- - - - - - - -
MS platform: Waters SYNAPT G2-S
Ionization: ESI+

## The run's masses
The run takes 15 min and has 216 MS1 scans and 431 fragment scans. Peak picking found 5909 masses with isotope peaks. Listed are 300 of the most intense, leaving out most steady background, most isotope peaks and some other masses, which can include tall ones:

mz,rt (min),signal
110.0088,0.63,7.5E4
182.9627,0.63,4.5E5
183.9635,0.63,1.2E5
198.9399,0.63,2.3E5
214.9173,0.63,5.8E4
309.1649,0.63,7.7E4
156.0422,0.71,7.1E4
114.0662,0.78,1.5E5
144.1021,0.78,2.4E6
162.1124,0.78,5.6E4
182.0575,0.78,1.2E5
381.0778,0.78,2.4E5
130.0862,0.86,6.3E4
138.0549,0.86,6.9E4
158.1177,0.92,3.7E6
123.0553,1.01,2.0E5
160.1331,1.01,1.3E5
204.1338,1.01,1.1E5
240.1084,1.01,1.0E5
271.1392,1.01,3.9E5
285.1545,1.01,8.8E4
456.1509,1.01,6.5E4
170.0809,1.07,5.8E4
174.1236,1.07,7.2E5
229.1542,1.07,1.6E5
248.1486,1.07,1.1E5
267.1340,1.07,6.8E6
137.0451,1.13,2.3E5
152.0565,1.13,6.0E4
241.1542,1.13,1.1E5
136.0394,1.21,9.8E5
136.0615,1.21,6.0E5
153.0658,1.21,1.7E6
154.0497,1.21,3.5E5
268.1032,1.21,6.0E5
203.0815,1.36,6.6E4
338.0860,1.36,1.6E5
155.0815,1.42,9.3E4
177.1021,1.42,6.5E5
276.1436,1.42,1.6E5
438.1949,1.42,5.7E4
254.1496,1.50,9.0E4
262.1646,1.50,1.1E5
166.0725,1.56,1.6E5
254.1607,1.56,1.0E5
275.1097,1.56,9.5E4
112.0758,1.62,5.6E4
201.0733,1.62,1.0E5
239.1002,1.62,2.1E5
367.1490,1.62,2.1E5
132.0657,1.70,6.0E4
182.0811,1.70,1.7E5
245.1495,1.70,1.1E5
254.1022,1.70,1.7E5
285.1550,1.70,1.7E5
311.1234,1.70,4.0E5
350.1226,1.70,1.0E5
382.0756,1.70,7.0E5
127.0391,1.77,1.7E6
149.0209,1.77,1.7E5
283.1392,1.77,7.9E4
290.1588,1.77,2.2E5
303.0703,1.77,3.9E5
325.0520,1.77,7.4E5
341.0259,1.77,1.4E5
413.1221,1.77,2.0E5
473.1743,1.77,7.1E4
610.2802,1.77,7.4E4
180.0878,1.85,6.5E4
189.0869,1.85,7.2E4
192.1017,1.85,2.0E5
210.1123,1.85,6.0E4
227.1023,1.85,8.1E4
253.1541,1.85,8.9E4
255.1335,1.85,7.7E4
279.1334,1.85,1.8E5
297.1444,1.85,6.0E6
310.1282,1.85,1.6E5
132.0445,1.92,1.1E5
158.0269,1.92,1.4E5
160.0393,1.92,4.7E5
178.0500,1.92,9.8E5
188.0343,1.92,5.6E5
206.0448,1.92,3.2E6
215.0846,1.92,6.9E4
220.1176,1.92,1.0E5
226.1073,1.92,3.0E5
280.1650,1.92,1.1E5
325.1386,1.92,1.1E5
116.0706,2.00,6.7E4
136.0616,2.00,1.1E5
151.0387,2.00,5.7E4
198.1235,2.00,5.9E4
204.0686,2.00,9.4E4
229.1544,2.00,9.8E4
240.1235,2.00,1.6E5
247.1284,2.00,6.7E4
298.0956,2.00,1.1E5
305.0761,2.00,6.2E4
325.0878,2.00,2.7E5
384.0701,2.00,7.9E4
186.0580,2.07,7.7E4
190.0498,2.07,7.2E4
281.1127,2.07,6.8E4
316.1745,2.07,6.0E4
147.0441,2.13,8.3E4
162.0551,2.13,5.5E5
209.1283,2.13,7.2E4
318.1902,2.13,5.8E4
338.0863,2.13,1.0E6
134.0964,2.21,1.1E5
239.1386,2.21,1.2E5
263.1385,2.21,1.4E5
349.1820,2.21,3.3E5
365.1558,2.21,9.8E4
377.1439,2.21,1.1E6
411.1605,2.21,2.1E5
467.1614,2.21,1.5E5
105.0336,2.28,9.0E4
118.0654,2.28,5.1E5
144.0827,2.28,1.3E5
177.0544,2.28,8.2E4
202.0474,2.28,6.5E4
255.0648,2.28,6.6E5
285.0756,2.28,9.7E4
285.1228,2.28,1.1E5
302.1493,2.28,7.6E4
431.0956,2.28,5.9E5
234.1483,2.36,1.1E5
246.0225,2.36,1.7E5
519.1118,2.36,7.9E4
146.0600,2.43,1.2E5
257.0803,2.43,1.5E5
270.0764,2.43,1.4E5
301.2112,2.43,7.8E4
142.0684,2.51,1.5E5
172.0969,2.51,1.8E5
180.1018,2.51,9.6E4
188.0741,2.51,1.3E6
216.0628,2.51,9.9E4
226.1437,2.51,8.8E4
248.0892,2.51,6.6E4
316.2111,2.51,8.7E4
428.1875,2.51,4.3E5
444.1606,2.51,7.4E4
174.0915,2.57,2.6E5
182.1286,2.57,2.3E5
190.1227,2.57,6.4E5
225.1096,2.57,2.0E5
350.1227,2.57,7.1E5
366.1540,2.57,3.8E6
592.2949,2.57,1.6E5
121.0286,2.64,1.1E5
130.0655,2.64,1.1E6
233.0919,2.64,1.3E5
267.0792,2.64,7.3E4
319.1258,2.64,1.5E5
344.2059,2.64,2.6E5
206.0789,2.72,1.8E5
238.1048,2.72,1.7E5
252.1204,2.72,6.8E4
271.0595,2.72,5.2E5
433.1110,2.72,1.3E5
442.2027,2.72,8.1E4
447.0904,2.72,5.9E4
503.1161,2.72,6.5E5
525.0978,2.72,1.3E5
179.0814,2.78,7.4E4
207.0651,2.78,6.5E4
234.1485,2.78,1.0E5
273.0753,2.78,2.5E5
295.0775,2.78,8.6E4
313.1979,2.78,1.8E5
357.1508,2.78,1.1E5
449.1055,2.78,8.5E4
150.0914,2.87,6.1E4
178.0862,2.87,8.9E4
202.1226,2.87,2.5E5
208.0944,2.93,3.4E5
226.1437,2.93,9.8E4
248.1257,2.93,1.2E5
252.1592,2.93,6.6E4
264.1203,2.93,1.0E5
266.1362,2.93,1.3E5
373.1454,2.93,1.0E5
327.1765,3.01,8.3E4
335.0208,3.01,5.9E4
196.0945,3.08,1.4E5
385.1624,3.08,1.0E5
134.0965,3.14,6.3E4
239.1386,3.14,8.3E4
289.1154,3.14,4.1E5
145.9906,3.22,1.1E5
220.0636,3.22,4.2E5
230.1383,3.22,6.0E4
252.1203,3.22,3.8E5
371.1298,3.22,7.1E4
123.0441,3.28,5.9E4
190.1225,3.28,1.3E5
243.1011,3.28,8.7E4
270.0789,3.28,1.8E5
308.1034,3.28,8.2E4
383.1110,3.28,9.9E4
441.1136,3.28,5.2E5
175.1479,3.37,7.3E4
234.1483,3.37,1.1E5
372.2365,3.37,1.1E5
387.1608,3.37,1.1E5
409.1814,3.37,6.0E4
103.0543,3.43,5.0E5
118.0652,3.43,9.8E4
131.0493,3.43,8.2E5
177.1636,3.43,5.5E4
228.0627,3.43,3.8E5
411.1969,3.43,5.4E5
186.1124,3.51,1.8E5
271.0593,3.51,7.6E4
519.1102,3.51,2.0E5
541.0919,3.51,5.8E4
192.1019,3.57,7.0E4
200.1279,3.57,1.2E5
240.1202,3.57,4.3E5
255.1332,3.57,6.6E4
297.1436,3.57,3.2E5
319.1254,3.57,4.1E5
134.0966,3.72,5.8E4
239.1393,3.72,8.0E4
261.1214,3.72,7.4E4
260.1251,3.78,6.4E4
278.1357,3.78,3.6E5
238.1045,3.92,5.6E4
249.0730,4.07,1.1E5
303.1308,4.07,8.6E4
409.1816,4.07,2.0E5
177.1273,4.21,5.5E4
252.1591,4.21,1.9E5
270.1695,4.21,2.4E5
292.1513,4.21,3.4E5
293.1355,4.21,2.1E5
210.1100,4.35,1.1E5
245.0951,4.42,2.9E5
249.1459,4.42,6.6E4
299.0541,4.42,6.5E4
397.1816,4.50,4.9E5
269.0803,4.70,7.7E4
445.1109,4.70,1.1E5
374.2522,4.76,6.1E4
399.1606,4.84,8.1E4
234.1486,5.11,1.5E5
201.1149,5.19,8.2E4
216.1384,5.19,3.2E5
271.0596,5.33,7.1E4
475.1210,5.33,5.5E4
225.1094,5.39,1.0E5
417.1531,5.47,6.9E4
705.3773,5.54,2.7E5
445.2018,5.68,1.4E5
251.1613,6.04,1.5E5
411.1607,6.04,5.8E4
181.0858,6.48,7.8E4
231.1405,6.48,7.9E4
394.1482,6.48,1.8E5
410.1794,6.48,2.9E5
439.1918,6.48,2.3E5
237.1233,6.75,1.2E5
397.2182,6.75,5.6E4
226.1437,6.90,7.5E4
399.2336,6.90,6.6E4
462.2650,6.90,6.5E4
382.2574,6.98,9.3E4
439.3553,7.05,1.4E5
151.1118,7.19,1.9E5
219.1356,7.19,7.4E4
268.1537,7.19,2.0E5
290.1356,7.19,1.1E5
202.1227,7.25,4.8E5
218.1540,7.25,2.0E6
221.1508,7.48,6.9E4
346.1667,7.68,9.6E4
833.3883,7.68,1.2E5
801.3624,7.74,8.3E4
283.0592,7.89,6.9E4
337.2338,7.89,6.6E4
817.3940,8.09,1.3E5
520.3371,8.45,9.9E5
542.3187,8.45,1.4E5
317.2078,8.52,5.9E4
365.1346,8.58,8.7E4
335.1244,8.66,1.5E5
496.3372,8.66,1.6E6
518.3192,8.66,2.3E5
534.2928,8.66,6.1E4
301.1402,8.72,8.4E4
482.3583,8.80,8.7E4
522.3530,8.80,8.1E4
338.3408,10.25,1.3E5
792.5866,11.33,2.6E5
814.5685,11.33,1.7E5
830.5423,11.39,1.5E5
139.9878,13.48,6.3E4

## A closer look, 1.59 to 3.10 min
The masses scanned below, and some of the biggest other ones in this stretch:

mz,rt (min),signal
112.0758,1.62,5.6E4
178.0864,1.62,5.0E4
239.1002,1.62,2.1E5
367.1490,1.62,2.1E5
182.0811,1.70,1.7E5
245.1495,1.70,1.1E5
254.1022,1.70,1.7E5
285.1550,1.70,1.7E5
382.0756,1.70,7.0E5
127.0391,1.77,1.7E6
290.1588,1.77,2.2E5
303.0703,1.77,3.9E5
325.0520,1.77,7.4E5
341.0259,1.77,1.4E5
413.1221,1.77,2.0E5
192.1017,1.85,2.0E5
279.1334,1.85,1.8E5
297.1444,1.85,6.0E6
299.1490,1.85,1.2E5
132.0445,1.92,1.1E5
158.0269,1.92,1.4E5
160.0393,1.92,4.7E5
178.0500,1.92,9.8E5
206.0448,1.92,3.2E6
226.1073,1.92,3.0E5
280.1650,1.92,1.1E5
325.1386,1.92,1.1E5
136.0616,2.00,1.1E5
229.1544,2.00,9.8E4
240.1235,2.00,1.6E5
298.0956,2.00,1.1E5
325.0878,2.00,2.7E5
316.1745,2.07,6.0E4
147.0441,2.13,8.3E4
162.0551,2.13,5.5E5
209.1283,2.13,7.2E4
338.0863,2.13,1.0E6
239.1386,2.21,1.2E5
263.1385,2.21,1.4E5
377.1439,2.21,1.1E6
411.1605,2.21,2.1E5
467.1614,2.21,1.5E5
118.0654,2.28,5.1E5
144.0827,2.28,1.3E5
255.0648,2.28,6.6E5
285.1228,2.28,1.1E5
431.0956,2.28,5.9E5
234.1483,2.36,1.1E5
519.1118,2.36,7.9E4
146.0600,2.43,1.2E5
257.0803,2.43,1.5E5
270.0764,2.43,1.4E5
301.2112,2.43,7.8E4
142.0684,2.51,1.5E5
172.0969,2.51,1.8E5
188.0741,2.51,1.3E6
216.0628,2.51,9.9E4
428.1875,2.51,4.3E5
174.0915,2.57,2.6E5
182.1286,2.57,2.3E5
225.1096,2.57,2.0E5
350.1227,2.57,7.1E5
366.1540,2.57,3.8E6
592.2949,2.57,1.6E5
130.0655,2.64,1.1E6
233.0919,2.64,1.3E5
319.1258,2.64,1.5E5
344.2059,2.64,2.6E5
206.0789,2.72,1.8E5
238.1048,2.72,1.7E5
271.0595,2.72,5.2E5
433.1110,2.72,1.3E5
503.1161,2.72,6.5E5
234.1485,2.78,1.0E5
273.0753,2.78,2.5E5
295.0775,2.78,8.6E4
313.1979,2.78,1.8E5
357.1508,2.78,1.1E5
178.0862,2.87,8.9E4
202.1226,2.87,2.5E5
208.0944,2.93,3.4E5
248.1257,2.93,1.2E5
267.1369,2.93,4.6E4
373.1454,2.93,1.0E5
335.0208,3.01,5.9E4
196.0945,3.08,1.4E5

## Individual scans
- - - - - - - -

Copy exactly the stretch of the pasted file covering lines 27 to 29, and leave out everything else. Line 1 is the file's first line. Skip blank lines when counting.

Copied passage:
456.1509,1.01,6.5E4
170.0809,1.07,5.8E4
174.1236,1.07,7.2E5